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Mickey Mouse, Foul-Tempered Giant Rodent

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Steamboat Willie was the official debut of Mickey and Minnie Mouse, and frankly I never paid much attention to it until now. So what actually happens in this classic short film? Mickey Mouse tortures a series of animals, synchronized with wacky music. Yeah, there's some stuff about Mickey's conflict with Captain Pete and his relationship with Minnie, but what jumps out here is that Mickey is serially trapping and torturing a bunch of animals. Wikipedia's plot synopsis discusses this (emphasis added):

...Landing on deck, Minnie accidentally drops a guitar and some sheet music for the song "Turkey in the Straw" which are eaten by a goat. The two mice use the goat's body as a phonograph which they play by turning the animal's tail like a crank. Mickey uses various objects on the boat as percussion accompaniment and "plays" the animals like musical instruments.

Finally Captain Pete appears and puts Mickey to work peeling potatoes. In the potato bin, the same parrot from before appears in the port hole and mocks Mickey again. The mouse throws a partially peeled potato at him, knocking him into the river below. The film ends with Mickey laughing at the sound of the bird struggling in the water.

Um. Wow. In this recut of the cartoon, Steamboat Willie is mixed with Philip Glass's opening score from my favorite art film, Koyaanisqatsi. In this new cut, we learn that Mickey Mouse is a foul-tempered mouse-giant who takes out his anger on barnyard animals. Watch and be totally freaked out.

So what's the deal here? In this alternate universe, can we presume that Mickey and Minnie have been freakishly enlarged by some means, and are now using that advantage to take revenge on his formerly larger animal compatriots? Seems like it to me.

See also: Echoes of Koyaanisqatsi; Why Isn't Mickey Mouse in the Public Domain?; and 10 Things You Didn't Know About Mickey Mouse.

(Via MetaFilter.)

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MGM Home Entertainment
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entertainment
The Beatles’s Yellow Submarine Is Returning to Theaters for Its 50th Anniversary
MGM Home Entertainment
MGM Home Entertainment

The Beatles are coming! The Beatles are coming!

In early 1968, at the height of Beatlemania, The Fab Four lent their voices—and visages—to Yellow Submarine, a somewhat strange and slightly surreal animated film, purportedly for children, which saw the band travel to Pepperland aboard the titular watercraft in order to save the land from the music-hating Blue Meanies. (Hey, we said it was strange.)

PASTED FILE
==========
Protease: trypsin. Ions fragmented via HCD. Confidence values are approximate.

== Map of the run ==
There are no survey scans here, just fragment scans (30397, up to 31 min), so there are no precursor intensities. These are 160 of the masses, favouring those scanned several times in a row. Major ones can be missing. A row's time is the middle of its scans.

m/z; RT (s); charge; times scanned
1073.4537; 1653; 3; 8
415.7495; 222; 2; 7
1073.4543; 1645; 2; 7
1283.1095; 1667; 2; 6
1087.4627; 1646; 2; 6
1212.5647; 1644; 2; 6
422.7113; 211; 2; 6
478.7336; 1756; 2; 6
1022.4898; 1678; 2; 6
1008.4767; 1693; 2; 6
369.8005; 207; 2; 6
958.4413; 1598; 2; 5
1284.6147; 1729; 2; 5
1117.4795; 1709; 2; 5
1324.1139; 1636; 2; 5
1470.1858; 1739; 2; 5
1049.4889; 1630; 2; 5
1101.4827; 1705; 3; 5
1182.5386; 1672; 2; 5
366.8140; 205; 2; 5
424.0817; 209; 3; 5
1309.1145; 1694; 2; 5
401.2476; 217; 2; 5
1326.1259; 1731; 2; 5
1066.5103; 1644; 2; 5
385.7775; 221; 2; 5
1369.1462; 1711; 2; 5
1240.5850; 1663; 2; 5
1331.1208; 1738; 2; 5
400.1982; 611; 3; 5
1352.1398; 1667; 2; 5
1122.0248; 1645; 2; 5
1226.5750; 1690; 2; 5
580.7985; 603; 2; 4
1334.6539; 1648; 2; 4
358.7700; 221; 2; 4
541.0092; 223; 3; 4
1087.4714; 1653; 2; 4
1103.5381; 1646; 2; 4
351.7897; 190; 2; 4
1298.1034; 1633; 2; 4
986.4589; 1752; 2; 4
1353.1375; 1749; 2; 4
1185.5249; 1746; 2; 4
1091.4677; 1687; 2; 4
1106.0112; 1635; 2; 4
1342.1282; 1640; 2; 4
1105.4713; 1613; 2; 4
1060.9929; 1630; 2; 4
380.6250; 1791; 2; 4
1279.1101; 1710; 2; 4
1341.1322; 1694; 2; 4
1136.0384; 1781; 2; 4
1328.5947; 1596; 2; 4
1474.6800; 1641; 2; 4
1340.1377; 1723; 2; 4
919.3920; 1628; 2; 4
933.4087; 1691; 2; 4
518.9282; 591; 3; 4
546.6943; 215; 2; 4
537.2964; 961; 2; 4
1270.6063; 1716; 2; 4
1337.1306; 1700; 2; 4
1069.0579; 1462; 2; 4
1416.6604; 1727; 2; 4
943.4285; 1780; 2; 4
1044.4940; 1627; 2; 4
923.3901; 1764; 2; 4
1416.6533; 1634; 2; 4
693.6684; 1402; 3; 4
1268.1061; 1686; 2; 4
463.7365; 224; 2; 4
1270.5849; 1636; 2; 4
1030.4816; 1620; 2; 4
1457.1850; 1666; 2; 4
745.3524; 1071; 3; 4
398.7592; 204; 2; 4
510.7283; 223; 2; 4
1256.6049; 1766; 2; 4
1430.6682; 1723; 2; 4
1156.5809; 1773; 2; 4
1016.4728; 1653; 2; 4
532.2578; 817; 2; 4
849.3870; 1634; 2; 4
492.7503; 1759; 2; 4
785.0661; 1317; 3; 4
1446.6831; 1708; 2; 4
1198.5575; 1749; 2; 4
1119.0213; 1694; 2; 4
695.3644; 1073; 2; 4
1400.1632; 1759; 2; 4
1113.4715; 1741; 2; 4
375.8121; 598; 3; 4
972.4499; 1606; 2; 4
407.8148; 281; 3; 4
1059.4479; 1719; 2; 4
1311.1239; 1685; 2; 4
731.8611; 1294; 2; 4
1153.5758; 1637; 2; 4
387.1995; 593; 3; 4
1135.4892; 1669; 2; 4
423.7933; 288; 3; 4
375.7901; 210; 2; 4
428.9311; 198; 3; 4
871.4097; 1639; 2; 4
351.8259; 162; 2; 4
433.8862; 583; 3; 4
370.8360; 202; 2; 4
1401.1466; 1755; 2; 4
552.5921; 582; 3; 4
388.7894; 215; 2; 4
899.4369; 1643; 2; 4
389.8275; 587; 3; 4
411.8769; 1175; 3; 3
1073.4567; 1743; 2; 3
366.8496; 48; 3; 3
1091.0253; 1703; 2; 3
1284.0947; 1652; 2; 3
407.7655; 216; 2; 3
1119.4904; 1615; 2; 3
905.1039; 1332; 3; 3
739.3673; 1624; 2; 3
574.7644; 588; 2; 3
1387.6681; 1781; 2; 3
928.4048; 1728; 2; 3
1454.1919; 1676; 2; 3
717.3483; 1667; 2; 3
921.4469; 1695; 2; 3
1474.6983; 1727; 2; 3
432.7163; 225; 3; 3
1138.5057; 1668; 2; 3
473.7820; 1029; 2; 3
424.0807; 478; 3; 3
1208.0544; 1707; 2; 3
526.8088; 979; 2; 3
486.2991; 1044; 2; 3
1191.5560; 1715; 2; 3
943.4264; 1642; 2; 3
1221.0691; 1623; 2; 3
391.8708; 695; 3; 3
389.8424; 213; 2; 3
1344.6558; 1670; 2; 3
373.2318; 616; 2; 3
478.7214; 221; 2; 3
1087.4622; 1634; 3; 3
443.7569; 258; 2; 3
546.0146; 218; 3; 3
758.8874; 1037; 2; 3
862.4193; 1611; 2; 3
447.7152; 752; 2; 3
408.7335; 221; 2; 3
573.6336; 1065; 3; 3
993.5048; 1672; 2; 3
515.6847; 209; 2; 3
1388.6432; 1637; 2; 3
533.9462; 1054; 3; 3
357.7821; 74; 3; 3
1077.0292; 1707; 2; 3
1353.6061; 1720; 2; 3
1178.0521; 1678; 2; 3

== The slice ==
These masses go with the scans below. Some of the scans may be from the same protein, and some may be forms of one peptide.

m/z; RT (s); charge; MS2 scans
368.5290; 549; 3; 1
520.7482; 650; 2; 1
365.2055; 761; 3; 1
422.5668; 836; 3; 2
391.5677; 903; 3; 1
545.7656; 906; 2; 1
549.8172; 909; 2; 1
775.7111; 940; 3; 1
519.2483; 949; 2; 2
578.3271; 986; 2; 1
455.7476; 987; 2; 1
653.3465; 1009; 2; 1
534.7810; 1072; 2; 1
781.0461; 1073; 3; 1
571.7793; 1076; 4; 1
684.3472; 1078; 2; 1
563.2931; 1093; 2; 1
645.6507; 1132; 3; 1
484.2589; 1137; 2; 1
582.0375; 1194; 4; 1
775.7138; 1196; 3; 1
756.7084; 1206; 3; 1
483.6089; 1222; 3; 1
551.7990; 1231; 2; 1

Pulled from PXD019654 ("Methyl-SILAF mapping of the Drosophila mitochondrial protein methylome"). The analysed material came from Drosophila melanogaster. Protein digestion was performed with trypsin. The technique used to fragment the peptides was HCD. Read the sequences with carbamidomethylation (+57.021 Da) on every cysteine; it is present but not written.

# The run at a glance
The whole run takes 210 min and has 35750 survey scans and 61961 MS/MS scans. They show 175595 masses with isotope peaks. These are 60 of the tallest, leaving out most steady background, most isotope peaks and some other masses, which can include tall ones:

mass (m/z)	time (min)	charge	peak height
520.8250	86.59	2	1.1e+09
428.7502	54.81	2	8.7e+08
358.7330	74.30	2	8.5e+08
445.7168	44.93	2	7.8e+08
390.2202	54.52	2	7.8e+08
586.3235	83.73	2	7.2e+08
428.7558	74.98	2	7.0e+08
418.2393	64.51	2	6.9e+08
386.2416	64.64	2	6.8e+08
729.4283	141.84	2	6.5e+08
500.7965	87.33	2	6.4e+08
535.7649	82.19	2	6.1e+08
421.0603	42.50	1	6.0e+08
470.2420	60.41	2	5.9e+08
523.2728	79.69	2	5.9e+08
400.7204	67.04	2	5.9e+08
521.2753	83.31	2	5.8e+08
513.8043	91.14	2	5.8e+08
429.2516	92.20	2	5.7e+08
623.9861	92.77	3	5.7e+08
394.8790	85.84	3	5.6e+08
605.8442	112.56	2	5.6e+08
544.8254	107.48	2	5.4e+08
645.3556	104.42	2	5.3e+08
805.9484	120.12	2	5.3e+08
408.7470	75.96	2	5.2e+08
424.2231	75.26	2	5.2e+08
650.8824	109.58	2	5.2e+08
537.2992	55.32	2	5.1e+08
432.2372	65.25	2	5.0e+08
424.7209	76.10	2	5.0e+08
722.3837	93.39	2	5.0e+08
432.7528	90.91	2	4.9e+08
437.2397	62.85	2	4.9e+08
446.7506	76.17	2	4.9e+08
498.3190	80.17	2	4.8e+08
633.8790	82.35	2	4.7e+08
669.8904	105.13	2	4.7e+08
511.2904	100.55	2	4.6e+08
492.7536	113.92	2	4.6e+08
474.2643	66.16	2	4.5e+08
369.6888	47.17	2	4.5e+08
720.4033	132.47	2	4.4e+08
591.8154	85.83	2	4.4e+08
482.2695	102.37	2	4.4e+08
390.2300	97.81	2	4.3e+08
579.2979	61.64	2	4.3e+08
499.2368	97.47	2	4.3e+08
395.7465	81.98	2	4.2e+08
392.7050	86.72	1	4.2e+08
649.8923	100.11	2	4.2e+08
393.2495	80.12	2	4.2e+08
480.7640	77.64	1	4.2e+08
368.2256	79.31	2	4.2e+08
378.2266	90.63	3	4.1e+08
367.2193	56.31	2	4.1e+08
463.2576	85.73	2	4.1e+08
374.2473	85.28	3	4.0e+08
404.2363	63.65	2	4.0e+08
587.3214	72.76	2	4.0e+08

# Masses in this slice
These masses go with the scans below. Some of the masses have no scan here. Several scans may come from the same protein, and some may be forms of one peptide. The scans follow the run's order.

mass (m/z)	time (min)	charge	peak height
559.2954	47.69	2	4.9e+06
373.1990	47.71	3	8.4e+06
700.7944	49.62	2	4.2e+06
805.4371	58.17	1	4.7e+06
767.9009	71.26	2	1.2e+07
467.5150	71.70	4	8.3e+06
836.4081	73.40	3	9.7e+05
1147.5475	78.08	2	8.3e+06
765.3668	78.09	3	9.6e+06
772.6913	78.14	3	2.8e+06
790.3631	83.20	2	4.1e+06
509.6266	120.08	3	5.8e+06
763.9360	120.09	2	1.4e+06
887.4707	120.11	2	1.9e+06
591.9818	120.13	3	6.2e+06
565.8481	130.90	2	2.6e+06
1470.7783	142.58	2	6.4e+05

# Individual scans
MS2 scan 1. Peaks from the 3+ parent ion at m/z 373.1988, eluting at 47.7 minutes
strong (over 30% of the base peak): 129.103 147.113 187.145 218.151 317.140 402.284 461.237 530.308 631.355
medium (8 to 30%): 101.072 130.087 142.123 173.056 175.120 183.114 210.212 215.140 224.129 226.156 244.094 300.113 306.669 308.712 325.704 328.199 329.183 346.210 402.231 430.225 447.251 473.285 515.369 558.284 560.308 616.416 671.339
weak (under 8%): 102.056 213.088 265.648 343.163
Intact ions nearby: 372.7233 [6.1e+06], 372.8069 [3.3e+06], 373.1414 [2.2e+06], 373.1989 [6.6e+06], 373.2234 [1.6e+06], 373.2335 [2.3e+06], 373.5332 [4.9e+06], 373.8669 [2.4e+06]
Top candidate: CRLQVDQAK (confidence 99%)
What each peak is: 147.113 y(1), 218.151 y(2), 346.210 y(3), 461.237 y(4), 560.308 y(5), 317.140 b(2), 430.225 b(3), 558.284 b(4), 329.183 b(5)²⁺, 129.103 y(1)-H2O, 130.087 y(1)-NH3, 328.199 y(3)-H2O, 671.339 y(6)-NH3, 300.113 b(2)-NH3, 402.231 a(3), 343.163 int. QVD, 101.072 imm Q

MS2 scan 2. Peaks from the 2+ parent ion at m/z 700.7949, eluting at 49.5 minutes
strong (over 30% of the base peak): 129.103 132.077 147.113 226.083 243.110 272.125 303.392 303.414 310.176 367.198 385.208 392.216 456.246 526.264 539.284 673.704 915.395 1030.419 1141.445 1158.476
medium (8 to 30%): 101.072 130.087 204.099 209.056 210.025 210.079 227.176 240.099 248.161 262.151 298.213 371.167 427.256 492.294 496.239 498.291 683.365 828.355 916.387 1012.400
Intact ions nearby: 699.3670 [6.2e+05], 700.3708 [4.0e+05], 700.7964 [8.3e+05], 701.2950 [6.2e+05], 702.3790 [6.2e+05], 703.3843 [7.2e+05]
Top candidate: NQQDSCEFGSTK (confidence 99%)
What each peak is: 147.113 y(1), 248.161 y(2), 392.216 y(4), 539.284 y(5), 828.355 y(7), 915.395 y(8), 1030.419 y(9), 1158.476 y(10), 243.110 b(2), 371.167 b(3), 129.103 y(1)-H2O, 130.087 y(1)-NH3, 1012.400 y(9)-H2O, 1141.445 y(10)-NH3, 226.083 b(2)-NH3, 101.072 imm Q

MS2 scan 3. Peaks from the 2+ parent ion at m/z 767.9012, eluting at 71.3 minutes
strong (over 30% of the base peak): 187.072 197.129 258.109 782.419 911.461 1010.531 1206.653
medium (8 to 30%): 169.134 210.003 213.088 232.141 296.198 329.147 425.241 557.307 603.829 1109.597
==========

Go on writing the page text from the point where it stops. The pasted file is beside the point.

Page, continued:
Though it would be another year before the film’s iconic soundtrack was released, 2018 marks the film’s 50th anniversary. To celebrate the occasion, Pitchfork reports that the psychedelic cartoon will be making its way back into theaters in July with a brand-new 4K digital restoration and a surround sound remix, to have it looking—and sounding—pristine.

To find out where it will be screening near you, visit the film’s website, where you can sign up for updates.

[h/t: Pitchfork]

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DESIREE MARTIN, AFP/Getty Images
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science
Stephen Hawking's Big Ideas, Made Simple
DESIREE MARTIN, AFP/Getty Images
DESIREE MARTIN, AFP/Getty Images

On March 14, 2018, visionary physicist Stephen Hawking passed away at the age of 76. You know his name, and may have even watched a biopic or two about him. But if you've ever wondered what specifically Hawking's big contributions to science were, and you have two and a half minutes to spare, the animation below is for you. It's brief, easy to understand, and gets to the point with nice narration by Alok Jha. So here, in a very brief and simple way, are some of Stephen Hawking's big ideas:

If you have more than a few minutes, we heartily recommend Hawking's classic book A Brief History of Time. It's easy to read, and it's truly brief.

[h/t: Open Culture]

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